Do electrons have free will?

No, electrons don’t possess free will.

It must possess conscious agency in order to be able to show ‘will’, whether it is ‘free’ or not.

All we know about consciousness is that it emerges from complex living organisms with high cognitive sophistication, nervous systems and consciousness. These things are essential for consciousness to exist. An electron is not conscious in the same way a rock is, so it can’t be conscious. It is not clear whether an electron can have free will.

Concerning the comments made in this thread regarding randomness in electron’s behavior, I believe that clarification is necessary. In everyday language, and in some contexts in physics as well, the term “random” refers to behaviour we can’t predict due to a lack of sufficient information about its previous causes. However, it would be possible to predict if we had complete and accurate knowledge of these prior causes. Also, “random” can be translated as “difficult predictable but still deterministic”. According to quantum mechanics’ standard interpretation, individual quantum entities (e.g. However, the behaviour of individual quantum entities (e.g. electrons) cannot be predicted in principle. It is impossible to predict their behavior even if we have as much knowledge as possible.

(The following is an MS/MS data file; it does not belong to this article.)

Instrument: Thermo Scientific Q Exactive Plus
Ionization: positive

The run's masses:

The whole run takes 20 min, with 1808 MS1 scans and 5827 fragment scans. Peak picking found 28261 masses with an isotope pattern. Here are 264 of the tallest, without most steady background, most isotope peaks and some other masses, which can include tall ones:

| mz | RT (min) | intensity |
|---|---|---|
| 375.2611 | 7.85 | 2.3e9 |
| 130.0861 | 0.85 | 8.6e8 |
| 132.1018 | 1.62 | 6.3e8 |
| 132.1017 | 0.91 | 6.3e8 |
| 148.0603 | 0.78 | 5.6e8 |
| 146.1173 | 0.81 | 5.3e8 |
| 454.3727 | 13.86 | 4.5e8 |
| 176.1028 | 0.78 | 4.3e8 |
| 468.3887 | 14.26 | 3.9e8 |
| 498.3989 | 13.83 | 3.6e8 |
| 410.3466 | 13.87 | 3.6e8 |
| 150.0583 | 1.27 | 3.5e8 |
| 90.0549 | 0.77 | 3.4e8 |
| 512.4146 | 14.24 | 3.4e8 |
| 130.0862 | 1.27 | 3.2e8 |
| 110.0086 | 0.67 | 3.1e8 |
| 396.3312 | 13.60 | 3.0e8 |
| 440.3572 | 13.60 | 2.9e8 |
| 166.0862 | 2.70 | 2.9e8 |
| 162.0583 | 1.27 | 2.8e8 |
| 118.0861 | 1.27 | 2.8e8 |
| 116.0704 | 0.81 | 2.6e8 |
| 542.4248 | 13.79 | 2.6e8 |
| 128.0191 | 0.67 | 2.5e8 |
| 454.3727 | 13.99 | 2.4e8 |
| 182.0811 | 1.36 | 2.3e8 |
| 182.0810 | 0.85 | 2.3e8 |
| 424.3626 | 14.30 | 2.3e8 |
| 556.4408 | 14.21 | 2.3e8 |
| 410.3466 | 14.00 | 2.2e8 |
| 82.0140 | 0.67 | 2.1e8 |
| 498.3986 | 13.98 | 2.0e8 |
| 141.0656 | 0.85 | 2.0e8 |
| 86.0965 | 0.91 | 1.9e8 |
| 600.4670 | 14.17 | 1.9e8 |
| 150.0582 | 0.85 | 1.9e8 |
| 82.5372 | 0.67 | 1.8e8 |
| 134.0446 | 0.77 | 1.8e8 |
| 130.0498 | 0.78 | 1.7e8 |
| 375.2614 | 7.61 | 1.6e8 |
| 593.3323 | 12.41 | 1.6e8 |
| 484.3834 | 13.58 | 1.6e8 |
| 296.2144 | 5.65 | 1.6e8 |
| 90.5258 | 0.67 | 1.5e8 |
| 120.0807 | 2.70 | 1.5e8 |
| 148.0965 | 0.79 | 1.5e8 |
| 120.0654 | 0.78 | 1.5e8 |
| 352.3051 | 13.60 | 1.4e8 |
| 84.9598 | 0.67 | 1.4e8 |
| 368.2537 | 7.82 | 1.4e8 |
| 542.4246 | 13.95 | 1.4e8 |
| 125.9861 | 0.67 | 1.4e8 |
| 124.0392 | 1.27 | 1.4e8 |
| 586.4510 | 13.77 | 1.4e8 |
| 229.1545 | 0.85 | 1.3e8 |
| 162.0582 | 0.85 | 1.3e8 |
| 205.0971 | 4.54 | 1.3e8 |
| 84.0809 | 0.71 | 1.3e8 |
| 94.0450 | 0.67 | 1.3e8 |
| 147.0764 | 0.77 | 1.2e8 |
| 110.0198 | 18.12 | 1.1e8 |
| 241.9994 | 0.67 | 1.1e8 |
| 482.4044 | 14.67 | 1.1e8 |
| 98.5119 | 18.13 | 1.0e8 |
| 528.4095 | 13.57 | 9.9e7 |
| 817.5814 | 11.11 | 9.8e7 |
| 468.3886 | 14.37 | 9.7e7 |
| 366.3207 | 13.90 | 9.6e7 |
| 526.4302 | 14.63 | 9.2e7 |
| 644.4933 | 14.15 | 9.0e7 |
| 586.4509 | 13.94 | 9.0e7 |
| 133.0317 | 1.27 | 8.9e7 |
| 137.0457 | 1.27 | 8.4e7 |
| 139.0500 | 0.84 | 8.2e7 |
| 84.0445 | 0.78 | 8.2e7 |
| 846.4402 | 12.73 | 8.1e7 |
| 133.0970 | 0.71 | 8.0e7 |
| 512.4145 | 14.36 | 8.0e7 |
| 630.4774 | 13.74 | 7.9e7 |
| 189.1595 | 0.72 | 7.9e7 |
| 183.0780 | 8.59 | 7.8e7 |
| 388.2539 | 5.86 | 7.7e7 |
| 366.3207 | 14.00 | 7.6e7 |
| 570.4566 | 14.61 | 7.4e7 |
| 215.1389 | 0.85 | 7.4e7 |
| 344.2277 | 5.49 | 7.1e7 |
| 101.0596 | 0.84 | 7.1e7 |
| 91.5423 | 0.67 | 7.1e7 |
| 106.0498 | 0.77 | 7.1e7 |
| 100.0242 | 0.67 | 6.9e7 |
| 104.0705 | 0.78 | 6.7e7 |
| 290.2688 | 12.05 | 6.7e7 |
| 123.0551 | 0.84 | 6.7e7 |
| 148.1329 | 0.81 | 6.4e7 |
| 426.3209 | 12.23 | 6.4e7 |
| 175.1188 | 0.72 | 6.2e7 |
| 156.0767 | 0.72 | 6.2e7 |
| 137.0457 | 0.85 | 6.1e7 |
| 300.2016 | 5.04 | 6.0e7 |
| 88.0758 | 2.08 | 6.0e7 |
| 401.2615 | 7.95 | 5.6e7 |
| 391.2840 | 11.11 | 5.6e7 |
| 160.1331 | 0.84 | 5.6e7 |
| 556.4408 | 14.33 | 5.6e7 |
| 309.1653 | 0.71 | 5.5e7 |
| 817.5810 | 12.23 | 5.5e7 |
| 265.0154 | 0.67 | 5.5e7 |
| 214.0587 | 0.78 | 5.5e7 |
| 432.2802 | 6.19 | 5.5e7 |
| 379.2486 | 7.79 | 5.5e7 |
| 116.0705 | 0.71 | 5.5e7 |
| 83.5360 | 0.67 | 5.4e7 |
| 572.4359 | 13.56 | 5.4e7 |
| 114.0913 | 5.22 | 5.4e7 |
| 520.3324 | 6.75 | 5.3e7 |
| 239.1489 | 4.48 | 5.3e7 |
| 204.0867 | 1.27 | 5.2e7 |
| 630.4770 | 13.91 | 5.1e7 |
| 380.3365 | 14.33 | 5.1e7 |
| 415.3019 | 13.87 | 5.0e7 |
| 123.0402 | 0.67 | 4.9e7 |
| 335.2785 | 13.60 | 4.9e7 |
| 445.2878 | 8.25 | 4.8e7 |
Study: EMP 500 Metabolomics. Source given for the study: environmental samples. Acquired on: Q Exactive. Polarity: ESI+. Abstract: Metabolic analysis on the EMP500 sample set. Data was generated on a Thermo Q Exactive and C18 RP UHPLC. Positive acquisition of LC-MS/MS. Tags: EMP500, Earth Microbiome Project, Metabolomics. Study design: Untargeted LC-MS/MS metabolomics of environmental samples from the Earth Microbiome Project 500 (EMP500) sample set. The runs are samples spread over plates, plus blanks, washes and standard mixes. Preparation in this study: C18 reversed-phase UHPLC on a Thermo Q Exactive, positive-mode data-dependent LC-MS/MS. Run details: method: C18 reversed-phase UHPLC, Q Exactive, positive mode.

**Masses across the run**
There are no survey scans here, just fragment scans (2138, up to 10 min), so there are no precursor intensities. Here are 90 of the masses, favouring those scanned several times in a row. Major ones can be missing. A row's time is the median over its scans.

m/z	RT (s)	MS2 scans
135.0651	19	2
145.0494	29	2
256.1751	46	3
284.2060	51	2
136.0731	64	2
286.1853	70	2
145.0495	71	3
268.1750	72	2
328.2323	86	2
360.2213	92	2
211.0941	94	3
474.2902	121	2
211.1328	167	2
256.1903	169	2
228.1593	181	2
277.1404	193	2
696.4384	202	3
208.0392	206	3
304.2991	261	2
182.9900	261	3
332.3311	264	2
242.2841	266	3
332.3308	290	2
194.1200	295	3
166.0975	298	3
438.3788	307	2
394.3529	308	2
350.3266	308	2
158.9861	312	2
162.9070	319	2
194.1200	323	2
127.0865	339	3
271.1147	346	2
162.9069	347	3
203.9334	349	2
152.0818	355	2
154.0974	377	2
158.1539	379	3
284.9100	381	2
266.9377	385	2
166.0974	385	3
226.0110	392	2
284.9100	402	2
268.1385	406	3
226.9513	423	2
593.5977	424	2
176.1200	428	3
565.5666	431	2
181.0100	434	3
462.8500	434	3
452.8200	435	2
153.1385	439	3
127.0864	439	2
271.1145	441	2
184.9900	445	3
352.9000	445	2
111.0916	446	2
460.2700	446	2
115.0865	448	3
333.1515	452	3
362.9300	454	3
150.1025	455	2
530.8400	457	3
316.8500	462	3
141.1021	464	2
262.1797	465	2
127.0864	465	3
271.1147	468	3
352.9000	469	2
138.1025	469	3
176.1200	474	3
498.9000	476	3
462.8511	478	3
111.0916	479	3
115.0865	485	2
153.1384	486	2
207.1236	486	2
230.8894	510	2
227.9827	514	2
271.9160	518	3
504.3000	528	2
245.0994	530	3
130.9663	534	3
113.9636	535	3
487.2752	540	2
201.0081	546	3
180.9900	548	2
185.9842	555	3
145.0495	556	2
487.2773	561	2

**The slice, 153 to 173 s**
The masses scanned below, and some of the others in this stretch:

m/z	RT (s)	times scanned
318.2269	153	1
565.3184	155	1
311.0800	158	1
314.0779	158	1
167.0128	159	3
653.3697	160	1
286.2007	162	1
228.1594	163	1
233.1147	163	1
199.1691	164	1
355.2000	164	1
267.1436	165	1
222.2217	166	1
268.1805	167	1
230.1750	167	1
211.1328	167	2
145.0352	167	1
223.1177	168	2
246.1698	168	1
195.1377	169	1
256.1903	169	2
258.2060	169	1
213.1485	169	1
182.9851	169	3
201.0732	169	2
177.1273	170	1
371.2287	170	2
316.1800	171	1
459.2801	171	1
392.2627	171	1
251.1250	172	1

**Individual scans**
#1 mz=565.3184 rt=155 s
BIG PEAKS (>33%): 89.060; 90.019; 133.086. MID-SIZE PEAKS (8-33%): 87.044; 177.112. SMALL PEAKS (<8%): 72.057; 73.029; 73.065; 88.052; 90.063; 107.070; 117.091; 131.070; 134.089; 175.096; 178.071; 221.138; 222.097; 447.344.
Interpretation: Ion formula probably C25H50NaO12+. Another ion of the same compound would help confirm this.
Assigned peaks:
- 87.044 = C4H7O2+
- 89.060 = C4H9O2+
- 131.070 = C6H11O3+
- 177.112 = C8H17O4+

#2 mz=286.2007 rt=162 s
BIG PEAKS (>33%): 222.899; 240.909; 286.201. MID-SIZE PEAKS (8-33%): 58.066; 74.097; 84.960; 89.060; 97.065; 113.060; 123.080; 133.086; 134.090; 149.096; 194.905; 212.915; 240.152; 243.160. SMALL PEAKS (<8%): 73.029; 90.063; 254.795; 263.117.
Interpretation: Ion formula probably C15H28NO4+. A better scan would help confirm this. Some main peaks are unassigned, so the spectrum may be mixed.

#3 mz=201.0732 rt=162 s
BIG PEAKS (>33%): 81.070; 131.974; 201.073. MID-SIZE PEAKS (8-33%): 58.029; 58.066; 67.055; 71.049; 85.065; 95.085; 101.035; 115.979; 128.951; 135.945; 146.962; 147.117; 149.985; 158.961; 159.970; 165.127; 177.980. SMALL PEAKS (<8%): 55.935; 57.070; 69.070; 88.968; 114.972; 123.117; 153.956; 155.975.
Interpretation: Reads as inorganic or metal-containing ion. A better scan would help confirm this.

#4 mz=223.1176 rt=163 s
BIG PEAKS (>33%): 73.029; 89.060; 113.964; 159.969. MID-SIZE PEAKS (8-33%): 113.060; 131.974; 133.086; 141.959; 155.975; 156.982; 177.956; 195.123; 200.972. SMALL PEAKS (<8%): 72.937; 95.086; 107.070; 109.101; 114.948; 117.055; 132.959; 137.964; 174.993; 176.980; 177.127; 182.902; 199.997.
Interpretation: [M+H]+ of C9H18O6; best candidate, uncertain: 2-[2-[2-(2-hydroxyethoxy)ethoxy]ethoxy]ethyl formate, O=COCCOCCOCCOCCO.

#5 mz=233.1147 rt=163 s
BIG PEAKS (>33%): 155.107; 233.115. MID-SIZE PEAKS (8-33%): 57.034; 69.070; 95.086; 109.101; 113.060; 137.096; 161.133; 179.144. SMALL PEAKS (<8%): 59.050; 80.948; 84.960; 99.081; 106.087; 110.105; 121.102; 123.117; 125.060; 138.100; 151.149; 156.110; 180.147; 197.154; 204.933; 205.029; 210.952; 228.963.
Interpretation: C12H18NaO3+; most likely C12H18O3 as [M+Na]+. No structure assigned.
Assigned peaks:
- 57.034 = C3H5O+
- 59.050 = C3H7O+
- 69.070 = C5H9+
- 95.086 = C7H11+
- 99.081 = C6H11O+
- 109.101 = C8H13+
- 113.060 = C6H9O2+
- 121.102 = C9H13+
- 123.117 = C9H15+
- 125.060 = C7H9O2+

As other posters mentioned, it is not yet known if human beings have ‘free will’. It is highly likely (in my opinion) that the whole concept of ‘free will’ is simply obsolete philosophical baggage inherited from religions, which invented it in a rather desperate attempt to reconcile the existence of evil and suffering with belief in an all-loving, all-powerful god (See Theodicy: http://en.wikipedia.org/wiki/Theodicy ); it was only by conferring on human beings the mysterious attribute of ‘free will’, and giving us the ability to disobey divine law, that evil and suffering could be ‘explained’ as things entirely man-made, thereby letting a putative all-loving, all-powerful god off the hook.

There is no mechanism that human beings can think or act without the influence of their physiology. Furthermore, substantial experimental evidence suggests that our perception of free will is not real. Our behaviour may appear unpredictable and complex, but it is nonetheless deterministic. If we had complete knowledge of our physiological and neurological state from one moment, we could predict our thoughts and actions in response to external stimuli and contexts.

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